Local Soccer: Committee to probe Betar blackout

The early signs are that the floodlights went out due to a fire in the electricity room caused by an electrical malfunction.

Betar blackout 224.88 (photo credit: Asaf Kliger )
Betar blackout 224.88
(photo credit: Asaf Kliger )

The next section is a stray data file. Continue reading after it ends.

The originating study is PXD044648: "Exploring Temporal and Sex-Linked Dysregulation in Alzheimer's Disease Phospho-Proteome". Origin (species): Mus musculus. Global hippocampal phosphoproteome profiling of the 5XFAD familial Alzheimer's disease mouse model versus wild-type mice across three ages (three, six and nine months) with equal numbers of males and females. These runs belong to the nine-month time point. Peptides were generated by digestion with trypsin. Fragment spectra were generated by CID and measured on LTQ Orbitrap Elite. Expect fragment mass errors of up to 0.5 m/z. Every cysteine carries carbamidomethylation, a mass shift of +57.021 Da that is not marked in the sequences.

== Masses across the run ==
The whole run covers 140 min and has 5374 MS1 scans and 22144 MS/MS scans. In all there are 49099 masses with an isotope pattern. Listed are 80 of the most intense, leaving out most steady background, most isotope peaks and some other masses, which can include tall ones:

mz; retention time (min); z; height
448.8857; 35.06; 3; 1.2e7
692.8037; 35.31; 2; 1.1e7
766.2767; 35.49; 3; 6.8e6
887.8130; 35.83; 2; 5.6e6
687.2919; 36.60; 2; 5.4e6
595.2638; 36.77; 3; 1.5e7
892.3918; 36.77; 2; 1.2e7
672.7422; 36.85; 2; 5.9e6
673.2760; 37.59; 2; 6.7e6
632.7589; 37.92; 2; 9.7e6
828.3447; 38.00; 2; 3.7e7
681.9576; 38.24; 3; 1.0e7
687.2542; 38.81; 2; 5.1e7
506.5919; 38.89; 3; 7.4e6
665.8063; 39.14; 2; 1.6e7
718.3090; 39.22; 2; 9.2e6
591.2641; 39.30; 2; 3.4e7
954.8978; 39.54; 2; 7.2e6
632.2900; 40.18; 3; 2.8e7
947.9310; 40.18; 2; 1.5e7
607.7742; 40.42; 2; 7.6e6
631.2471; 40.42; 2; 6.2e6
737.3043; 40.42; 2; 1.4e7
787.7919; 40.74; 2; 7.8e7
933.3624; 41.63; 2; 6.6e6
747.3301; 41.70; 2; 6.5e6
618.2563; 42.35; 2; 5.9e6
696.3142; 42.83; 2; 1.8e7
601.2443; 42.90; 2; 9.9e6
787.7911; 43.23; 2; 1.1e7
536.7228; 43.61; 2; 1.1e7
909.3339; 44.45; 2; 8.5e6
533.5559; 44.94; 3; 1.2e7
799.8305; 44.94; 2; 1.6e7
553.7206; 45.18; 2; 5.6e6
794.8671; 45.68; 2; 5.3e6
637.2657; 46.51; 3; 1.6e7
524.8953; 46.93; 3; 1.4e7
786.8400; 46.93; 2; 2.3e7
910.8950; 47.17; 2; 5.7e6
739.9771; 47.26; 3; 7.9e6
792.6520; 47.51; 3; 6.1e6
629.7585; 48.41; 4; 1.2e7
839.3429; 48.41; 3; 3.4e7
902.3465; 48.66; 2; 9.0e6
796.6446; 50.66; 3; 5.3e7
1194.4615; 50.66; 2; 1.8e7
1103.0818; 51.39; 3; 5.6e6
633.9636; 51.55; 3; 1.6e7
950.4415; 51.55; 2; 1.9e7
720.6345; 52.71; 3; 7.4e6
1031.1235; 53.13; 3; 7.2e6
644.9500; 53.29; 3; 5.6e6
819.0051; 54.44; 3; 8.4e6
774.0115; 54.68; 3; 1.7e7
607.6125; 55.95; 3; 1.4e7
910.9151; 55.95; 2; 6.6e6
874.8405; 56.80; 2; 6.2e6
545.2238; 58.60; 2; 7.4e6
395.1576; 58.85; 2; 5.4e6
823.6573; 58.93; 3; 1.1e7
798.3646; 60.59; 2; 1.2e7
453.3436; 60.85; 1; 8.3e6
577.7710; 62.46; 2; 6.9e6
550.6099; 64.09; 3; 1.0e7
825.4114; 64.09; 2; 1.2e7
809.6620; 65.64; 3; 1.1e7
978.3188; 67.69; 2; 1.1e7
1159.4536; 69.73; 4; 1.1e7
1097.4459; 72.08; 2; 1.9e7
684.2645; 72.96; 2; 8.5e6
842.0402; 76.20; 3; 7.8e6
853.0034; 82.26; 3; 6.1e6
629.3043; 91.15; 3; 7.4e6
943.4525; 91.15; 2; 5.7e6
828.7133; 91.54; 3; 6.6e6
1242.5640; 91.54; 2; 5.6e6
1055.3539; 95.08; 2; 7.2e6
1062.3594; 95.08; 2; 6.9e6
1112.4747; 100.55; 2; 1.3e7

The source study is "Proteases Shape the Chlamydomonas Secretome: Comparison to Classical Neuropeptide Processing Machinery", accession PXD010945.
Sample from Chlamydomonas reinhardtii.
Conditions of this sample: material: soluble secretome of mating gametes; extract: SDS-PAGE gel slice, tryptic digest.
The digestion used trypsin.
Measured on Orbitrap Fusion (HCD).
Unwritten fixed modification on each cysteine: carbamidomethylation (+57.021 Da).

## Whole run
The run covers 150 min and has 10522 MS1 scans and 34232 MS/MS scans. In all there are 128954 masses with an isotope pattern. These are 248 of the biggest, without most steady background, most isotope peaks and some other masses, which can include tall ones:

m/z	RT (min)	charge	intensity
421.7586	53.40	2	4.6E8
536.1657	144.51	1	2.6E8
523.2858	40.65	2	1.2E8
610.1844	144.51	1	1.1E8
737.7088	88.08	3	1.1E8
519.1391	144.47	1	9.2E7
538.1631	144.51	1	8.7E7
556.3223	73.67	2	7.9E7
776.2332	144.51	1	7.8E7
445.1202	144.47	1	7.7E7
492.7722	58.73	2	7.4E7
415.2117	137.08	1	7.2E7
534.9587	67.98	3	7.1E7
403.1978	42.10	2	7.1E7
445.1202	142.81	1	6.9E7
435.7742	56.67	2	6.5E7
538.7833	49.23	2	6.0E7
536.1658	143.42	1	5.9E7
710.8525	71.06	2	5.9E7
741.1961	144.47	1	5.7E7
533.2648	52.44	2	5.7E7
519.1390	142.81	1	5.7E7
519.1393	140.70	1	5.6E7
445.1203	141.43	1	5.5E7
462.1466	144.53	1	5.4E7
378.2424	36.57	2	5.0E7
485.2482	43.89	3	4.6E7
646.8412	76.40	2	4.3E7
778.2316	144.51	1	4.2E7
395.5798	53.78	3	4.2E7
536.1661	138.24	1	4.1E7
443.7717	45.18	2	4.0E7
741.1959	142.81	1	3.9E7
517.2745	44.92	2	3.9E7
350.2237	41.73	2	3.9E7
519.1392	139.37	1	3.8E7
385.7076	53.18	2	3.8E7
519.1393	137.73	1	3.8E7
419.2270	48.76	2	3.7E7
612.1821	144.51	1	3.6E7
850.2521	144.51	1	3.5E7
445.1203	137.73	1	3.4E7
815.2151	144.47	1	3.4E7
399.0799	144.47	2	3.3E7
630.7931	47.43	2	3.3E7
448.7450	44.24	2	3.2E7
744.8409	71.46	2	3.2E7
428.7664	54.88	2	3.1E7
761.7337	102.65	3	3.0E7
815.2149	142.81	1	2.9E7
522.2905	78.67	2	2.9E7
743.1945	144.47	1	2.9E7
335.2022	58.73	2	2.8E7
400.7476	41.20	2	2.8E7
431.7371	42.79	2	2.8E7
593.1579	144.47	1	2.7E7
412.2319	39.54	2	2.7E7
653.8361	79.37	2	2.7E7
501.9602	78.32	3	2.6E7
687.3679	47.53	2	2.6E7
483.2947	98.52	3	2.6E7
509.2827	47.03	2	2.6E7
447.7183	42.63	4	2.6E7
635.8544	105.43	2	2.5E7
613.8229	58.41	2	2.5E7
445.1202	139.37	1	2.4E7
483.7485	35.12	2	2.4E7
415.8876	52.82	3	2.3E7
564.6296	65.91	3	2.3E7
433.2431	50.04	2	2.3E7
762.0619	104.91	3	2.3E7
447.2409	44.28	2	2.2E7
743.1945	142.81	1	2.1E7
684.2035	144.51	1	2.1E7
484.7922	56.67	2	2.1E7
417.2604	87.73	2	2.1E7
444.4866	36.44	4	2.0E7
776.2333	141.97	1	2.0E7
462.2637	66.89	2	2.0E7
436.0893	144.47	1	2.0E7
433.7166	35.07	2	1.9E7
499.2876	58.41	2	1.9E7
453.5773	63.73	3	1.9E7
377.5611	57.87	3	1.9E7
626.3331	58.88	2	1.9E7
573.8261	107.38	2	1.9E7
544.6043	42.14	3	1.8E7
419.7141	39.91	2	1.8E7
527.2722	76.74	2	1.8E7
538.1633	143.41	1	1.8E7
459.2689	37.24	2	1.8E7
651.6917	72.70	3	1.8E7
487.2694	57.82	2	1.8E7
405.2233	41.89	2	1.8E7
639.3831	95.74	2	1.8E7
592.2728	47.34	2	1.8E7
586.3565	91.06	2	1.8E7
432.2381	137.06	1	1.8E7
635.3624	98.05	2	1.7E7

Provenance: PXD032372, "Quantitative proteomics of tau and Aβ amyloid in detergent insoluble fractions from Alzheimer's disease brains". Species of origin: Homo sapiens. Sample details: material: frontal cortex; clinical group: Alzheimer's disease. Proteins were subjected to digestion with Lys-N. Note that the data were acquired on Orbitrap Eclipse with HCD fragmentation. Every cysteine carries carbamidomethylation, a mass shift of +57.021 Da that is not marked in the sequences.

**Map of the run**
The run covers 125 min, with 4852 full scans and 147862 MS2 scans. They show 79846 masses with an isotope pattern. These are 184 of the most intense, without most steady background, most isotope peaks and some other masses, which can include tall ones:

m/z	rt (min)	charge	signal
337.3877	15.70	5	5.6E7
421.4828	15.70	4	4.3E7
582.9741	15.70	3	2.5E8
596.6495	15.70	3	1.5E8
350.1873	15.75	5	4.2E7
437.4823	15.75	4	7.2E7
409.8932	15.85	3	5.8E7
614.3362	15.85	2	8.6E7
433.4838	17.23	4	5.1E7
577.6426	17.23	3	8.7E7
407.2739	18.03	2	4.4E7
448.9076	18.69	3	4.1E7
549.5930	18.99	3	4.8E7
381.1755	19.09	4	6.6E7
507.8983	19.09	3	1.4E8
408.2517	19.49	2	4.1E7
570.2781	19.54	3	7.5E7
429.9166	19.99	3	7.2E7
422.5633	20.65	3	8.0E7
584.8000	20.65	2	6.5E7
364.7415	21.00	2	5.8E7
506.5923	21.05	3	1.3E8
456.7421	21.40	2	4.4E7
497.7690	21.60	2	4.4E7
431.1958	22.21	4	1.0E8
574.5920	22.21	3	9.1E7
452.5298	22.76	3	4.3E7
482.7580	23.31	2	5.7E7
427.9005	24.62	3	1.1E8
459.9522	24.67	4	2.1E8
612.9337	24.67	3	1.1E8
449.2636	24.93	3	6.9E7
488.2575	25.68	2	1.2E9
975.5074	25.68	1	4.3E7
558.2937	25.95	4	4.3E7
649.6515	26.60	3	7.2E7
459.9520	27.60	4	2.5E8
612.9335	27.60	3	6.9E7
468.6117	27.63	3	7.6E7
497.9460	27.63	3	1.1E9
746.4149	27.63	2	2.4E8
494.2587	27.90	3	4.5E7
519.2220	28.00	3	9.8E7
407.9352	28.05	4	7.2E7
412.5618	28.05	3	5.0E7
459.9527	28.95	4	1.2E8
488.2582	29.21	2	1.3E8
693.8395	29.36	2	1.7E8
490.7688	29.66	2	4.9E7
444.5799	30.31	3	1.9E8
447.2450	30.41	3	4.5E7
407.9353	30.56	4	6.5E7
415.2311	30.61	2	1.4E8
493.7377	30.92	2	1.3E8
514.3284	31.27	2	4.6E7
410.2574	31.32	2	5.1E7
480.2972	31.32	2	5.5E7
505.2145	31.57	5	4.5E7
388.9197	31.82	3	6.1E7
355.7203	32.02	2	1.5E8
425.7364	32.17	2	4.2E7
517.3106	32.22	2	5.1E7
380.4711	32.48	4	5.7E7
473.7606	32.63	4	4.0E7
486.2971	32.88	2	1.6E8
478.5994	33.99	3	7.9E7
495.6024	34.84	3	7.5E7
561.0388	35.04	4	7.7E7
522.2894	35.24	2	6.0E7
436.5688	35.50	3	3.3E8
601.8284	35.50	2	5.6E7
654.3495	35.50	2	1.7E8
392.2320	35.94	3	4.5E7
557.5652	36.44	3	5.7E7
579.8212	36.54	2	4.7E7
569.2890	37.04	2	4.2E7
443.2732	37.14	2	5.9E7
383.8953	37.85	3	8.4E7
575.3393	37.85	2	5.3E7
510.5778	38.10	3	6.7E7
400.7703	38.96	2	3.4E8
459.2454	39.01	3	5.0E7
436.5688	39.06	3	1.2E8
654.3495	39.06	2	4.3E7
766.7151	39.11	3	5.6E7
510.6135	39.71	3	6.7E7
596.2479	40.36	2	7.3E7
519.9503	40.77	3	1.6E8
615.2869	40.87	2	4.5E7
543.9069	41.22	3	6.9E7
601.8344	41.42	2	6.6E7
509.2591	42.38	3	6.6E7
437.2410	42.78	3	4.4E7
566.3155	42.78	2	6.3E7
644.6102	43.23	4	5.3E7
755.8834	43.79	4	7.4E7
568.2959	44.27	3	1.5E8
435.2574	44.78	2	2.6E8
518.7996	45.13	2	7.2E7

A special Examination Committee set-up by the Jerusalem Municipality inspected Teddy Stadium on Monday to try and determine what caused the electricity failure that brought about a blackout seven minutes into Betar Jerusalem's Premier League match against Maccabi Haifa on Sunday. The match was cancelled after 25 minutes by referee Alon Yeffet, who ironically works in his everyday life for the Israel Electric Corporation, after all efforts to light-up the stadium failed. Even though the stadium is the property of the Jerusalem Municipality, Betar might be penalized by the Israel Football Association. The early signs are that the floodlights went out due to a fire in the electricity room caused by an electrical malfunction. However, Jerusalem could be handed a technical loss if the IFA determines that it didn't follow all the regulations regarding the requirement to have a adequate generator on hand should the main electricity source fail. "The IFA has requested to receive all the documents and findings connected with the stoppage of the match between Betar Jerusalem and Maccabi Haifa," an IFA statement read. "Only after we receive and examine all the findings and pass them on to our legal advisor a decision will be made." In the 1993/94 season Maccabi Herzliya was handed a technical loss after a power failure in its stadium during a Premier League match against Tzafririm Holon forced the cancellation of the encounter. The IFA had initially decided that the match be played again, but Holon appealed and was eventually given all three points. Betar apologized on Monday and claimed that it had no control over the happenings. "Betar Jerusalem apologizes to the fans that attended the match between Betar and Maccabi Haifa for the malfunction that was caused in the electricity supply for which we had no control or responsibility," a statement released by the reigning champion read. The club also announced that assuming the match is rescheduled all season ticket holders and any fans with the original ticket stub will be allowed to enter the game. Jerusalem Municipality spokesperson Gidi Shmerling supported Betar's explanation of the events. "We're taking this incident very seriously," Shmerling said. "As we are in charge of Teddy Stadium we have set-up a special Examination Committee to look into the matter. "The Jerusalem Municipality is responsible for what happens in the stadium. Betar leases the stadium from the municipality and holds no responsibility for the malfunction that occurred." Maccabi Haifa, which returned to training on Monday, has yet to officially comment on Sunday's happenings and hasn't said if it plans to demand a technical victory. The team's Brazilian midfielder Gustavo Boccoli said on Monday: "It's a pity the match had to be stopped. There was an excellent atmosphere in the stadium. We will do whatever the IFA decides and if we need to play the match again we will."